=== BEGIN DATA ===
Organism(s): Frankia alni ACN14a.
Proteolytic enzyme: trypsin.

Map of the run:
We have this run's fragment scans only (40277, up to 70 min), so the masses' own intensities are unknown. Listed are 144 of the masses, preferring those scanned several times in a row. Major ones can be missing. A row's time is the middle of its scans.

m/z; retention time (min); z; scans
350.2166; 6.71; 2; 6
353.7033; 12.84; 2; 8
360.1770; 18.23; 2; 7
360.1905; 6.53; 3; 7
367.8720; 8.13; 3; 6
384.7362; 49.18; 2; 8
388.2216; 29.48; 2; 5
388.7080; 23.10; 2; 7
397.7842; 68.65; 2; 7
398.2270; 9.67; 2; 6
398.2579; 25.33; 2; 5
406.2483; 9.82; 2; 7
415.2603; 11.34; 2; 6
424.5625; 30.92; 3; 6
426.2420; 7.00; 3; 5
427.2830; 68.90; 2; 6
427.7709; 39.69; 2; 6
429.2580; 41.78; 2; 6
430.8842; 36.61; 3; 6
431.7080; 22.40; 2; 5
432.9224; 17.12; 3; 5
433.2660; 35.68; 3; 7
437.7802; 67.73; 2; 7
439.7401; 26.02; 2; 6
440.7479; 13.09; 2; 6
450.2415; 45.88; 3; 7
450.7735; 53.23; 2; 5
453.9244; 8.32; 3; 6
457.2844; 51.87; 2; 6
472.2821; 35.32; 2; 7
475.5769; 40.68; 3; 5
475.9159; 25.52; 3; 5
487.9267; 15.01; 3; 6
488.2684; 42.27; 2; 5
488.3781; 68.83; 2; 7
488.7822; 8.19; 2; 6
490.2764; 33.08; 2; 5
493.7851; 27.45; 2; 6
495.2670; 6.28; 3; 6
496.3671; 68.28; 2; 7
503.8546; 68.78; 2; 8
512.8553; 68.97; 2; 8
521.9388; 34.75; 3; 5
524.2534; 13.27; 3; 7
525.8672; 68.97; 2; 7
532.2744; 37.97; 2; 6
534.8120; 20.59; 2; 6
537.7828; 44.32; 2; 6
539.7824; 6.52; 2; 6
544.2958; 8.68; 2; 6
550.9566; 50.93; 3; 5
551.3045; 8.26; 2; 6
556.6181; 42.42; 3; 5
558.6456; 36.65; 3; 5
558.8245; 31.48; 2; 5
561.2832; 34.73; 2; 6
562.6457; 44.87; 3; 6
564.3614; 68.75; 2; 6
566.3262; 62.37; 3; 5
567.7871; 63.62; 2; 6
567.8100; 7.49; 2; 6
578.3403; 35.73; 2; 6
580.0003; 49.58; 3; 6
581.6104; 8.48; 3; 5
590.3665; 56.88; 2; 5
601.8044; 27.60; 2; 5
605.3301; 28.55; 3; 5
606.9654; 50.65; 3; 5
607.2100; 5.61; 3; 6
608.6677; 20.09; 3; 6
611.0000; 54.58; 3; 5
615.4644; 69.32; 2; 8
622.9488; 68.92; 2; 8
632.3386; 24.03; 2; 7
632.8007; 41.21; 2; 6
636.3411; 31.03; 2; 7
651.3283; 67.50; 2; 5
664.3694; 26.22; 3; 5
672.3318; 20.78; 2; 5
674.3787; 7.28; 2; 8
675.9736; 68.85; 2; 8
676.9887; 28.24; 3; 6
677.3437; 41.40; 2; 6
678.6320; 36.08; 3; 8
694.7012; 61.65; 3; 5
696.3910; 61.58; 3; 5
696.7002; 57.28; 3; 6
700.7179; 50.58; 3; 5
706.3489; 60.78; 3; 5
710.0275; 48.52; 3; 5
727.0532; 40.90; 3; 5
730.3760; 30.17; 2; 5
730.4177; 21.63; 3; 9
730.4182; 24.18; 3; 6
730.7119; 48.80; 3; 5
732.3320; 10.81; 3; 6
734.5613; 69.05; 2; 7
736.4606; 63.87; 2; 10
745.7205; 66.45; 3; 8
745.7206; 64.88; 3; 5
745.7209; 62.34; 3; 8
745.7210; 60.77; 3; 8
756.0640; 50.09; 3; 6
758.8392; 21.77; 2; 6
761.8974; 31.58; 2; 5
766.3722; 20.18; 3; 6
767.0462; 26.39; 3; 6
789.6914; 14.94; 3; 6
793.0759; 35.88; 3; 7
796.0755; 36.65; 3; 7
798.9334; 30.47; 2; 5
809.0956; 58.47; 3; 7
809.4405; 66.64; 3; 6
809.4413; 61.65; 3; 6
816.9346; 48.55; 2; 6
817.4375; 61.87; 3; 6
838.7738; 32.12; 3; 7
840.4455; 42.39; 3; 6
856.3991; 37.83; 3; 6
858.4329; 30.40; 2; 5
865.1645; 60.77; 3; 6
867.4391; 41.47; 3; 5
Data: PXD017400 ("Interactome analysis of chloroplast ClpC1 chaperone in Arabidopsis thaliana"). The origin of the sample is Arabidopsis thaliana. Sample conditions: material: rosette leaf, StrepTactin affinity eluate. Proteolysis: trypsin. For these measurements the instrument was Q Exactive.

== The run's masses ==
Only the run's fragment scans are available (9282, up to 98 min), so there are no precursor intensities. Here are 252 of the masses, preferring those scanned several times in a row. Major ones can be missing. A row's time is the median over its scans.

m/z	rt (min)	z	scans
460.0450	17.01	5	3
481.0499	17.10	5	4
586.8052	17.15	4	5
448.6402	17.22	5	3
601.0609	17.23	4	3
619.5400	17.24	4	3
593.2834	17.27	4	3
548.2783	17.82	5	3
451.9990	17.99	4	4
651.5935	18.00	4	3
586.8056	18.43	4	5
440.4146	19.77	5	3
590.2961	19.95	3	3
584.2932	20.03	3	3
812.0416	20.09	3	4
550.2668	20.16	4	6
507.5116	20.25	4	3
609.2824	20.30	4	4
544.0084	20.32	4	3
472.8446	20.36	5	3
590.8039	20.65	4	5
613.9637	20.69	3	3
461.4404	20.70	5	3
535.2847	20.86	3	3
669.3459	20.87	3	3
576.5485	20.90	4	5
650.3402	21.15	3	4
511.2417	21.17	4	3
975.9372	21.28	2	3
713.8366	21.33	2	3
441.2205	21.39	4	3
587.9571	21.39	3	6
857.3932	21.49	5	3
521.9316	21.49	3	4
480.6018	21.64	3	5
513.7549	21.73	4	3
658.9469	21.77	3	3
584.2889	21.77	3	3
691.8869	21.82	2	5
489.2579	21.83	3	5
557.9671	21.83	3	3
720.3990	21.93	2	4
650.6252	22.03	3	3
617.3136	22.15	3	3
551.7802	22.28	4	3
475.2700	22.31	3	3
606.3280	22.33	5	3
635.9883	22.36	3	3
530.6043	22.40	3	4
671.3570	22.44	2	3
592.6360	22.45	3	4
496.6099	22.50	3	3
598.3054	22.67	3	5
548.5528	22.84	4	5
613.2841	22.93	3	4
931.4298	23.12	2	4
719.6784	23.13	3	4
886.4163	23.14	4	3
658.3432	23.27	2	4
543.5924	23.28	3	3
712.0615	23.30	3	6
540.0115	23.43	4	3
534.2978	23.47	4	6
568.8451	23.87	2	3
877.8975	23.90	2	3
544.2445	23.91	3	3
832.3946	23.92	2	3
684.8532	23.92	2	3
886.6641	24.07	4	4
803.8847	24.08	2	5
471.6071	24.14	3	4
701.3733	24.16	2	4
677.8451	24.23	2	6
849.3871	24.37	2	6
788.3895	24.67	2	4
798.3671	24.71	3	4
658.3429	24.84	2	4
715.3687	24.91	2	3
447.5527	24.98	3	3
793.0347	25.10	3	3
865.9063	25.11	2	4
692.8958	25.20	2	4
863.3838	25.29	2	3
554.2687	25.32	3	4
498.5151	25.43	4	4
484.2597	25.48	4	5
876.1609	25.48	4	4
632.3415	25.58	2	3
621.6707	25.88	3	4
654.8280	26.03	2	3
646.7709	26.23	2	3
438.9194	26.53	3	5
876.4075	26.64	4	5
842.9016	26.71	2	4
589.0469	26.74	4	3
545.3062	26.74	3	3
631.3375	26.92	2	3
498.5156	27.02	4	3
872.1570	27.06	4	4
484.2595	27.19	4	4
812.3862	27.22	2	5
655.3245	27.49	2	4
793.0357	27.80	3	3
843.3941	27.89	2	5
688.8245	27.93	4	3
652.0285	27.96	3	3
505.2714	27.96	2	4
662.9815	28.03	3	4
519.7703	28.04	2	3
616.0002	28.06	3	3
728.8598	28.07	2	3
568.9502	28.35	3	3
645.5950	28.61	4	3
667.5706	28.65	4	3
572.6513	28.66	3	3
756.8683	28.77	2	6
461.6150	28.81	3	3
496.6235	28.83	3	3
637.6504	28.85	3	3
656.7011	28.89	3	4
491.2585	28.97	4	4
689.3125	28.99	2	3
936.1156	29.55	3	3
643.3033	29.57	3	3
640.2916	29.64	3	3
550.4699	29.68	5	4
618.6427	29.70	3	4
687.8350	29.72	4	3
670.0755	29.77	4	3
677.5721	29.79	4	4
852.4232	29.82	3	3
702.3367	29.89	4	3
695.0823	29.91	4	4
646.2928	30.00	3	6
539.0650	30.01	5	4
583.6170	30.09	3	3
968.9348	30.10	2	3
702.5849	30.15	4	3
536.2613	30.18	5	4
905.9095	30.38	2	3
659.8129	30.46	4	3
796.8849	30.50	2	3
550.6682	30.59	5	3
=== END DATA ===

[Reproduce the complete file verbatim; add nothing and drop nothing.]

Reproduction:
Organism(s): Frankia alni ACN14a.
Proteolytic enzyme: trypsin.

Map of the run:
We have this run's fragment scans only (40277, up to 70 min), so the masses' own intensities are unknown. Listed are 144 of the masses, preferring those scanned several times in a row. Major ones can be missing. A row's time is the middle of its scans.

m/z; retention time (min); z; scans
350.2166; 6.71; 2; 6
353.7033; 12.84; 2; 8
360.1770; 18.23; 2; 7
360.1905; 6.53; 3; 7
367.8720; 8.13; 3; 6
384.7362; 49.18; 2; 8
388.2216; 29.48; 2; 5
388.7080; 23.10; 2; 7
397.7842; 68.65; 2; 7
398.2270; 9.67; 2; 6
398.2579; 25.33; 2; 5
406.2483; 9.82; 2; 7
415.2603; 11.34; 2; 6
424.5625; 30.92; 3; 6
426.2420; 7.00; 3; 5
427.2830; 68.90; 2; 6
427.7709; 39.69; 2; 6
429.2580; 41.78; 2; 6
430.8842; 36.61; 3; 6
431.7080; 22.40; 2; 5
432.9224; 17.12; 3; 5
433.2660; 35.68; 3; 7
437.7802; 67.73; 2; 7
439.7401; 26.02; 2; 6
440.7479; 13.09; 2; 6
450.2415; 45.88; 3; 7
450.7735; 53.23; 2; 5
453.9244; 8.32; 3; 6
457.2844; 51.87; 2; 6
472.2821; 35.32; 2; 7
475.5769; 40.68; 3; 5
475.9159; 25.52; 3; 5
487.9267; 15.01; 3; 6
488.2684; 42.27; 2; 5
488.3781; 68.83; 2; 7
488.7822; 8.19; 2; 6
490.2764; 33.08; 2; 5
493.7851; 27.45; 2; 6
495.2670; 6.28; 3; 6
496.3671; 68.28; 2; 7
503.8546; 68.78; 2; 8
512.8553; 68.97; 2; 8
521.9388; 34.75; 3; 5
524.2534; 13.27; 3; 7
525.8672; 68.97; 2; 7
532.2744; 37.97; 2; 6
534.8120; 20.59; 2; 6
537.7828; 44.32; 2; 6
539.7824; 6.52; 2; 6
544.2958; 8.68; 2; 6
550.9566; 50.93; 3; 5
551.3045; 8.26; 2; 6
556.6181; 42.42; 3; 5
558.6456; 36.65; 3; 5
558.8245; 31.48; 2; 5
561.2832; 34.73; 2; 6
562.6457; 44.87; 3; 6
564.3614; 68.75; 2; 6
566.3262; 62.37; 3; 5
567.7871; 63.62; 2; 6
567.8100; 7.49; 2; 6
578.3403; 35.73; 2; 6
580.0003; 49.58; 3; 6
581.6104; 8.48; 3; 5
590.3665; 56.88; 2; 5
601.8044; 27.60; 2; 5
605.3301; 28.55; 3; 5
606.9654; 50.65; 3; 5
607.2100; 5.61; 3; 6
608.6677; 20.09; 3; 6
611.0000; 54.58; 3; 5
615.4644; 69.32; 2; 8
622.9488; 68.92; 2; 8
632.3386; 24.03; 2; 7
632.8007; 41.21; 2; 6
636.3411; 31.03; 2; 7
651.3283; 67.50; 2; 5
664.3694; 26.22; 3; 5
672.3318; 20.78; 2; 5
674.3787; 7.28; 2; 8
675.9736; 68.85; 2; 8
676.9887; 28.24; 3; 6
677.3437; 41.40; 2; 6
678.6320; 36.08; 3; 8
694.7012; 61.65; 3; 5
696.3910; 61.58; 3; 5
696.7002; 57.28; 3; 6
700.7179; 50.58; 3; 5
706.3489; 60.78; 3; 5
710.0275; 48.52; 3; 5
727.0532; 40.90; 3; 5
730.3760; 30.17; 2; 5
730.4177; 21.63; 3; 9
730.4182; 24.18; 3; 6
730.7119; 48.80; 3; 5
732.3320; 10.81; 3; 6
734.5613; 69.05; 2; 7
736.4606; 63.87; 2; 10
745.7205; 66.45; 3; 8
745.7206; 64.88; 3; 5
745.7209; 62.34; 3; 8
745.7210; 60.77; 3; 8
756.0640; 50.09; 3; 6
758.8392; 21.77; 2; 6
761.8974; 31.58; 2; 5
766.3722; 20.18; 3; 6
767.0462; 26.39; 3; 6
789.6914; 14.94; 3; 6
793.0759; 35.88; 3; 7
796.0755; 36.65; 3; 7
798.9334; 30.47; 2; 5
809.0956; 58.47; 3; 7
809.4405; 66.64; 3; 6
809.4413; 61.65; 3; 6
816.9346; 48.55; 2; 6
817.4375; 61.87; 3; 6
838.7738; 32.12; 3; 7
840.4455; 42.39; 3; 6
856.3991; 37.83; 3; 6
858.4329; 30.40; 2; 5
865.1645; 60.77; 3; 6
867.4391; 41.47; 3; 5
Data: PXD017400 ("Interactome analysis of chloroplast ClpC1 chaperone in Arabidopsis thaliana"). The origin of the sample is Arabidopsis thaliana. Sample conditions: material: rosette leaf, StrepTactin affinity eluate. Proteolysis: trypsin. For these measurements the instrument was Q Exactive.

== The run's masses ==
Only the run's fragment scans are available (9282, up to 98 min), so there are no precursor intensities. Here are 252 of the masses, preferring those scanned several times in a row. Major ones can be missing. A row's time is the median over its scans.

m/z	rt (min)	z	scans
460.0450	17.01	5	3
481.0499	17.10	5	4
586.8052	17.15	4	5
448.6402	17.22	5	3
601.0609	17.23	4	3
619.5400	17.24	4	3
593.2834	17.27	4	3
548.2783	17.82	5	3
451.9990	17.99	4	4
651.5935	18.00	4	3
586.8056	18.43	4	5
440.4146	19.77	5	3
590.2961	19.95	3	3
584.2932	20.03	3	3
812.0416	20.09	3	4
550.2668	20.16	4	6
507.5116	20.25	4	3
609.2824	20.30	4	4
544.0084	20.32	4	3
472.8446	20.36	5	3
590.8039	20.65	4	5
613.9637	20.69	3	3
461.4404	20.70	5	3
535.2847	20.86	3	3
669.3459	20.87	3	3
576.5485	20.90	4	5
650.3402	21.15	3	4
511.2417	21.17	4	3
975.9372	21.28	2	3
713.8366	21.33	2	3
441.2205	21.39	4	3
587.9571	21.39	3	6
857.3932	21.49	5	3
521.9316	21.49	3	4
480.6018	21.64	3	5
513.7549	21.73	4	3
658.9469	21.77	3	3
584.2889	21.77	3	3
691.8869	21.82	2	5
489.2579	21.83	3	5
557.9671	21.83	3	3
720.3990	21.93	2	4
650.6252	22.03	3	3
617.3136	22.15	3	3
551.7802	22.28	4	3
475.2700	22.31	3	3
606.3280	22.33	5	3
635.9883	22.36	3	3
530.6043	22.40	3	4
671.3570	22.44	2	3
592.6360	22.45	3	4
496.6099	22.50	3	3
598.3054	22.67	3	5
548.5528	22.84	4	5
613.2841	22.93	3	4
931.4298	23.12	2	4
719.6784	23.13	3	4
886.4163	23.14	4	3
658.3432	23.27	2	4
543.5924	23.28	3	3
712.0615	23.30	3	6
540.0115	23.43	4	3
534.2978	23.47	4	6
568.8451	23.87	2	3
877.8975	23.90	2	3
544.2445	23.91	3	3
832.3946	23.92	2	3
684.8532	23.92	2	3
886.6641	24.07	4	4
803.8847	24.08	2	5
471.6071	24.14	3	4
701.3733	24.16	2	4
677.8451	24.23	2	6
849.3871	24.37	2	6
788.3895	24.67	2	4
798.3671	24.71	3	4
658.3429	24.84	2	4
715.3687	24.91	2	3
447.5527	24.98	3	3
793.0347	25.10	3	3
865.9063	25.11	2	4
692.8958	25.20	2	4
863.3838	25.29	2	3
554.2687	25.32	3	4
498.5151	25.43	4	4
484.2597	25.48	4	5
876.1609	25.48	4	4
632.3415	25.58	2	3
621.6707	25.88	3	4
654.8280	26.03	2	3
646.7709	26.23	2	3
438.9194	26.53	3	5
876.4075	26.64	4	5
842.9016	26.71	2	4
589.0469	26.74	4	3
545.3062	26.74	3	3
631.3375	26.92	2	3
498.5156	27.02	4	3
872.1570	27.06	4	4
484.2595	27.19	4	4
812.3862	27.22	2	5
655.3245	27.49	2	4
793.0357	27.80	3	3
843.3941	27.89	2	5
688.8245	27.93	4	3
652.0285	27.96	3	3
505.2714	27.96	2	4
662.9815	28.03	3	4
519.7703	28.04	2	3
616.0002	28.06	3	3
728.8598	28.07	2	3
568.9502	28.35	3	3
645.5950	28.61	4	3
667.5706	28.65	4	3
572.6513	28.66	3	3
756.8683	28.77	2	6
461.6150	28.81	3	3
496.6235	28.83	3	3
637.6504	28.85	3	3
656.7011	28.89	3	4
491.2585	28.97	4	4
689.3125	28.99	2	3
936.1156	29.55	3	3
643.3033	29.57	3	3
640.2916	29.64	3	3
550.4699	29.68	5	4
618.6427	29.70	3	4
687.8350	29.72	4	3
670.0755	29.77	4	3
677.5721	29.79	4	4
852.4232	29.82	3	3
702.3367	29.89	4	3
695.0823	29.91	4	4
646.2928	30.00	3	6
539.0650	30.01	5	4
583.6170	30.09	3	3
968.9348	30.10	2	3
702.5849	30.15	4	3
536.2613	30.18	5	4
905.9095	30.38	2	3
659.8129	30.46	4	3
796.8849	30.50	2	3
550.6682	30.59	5	3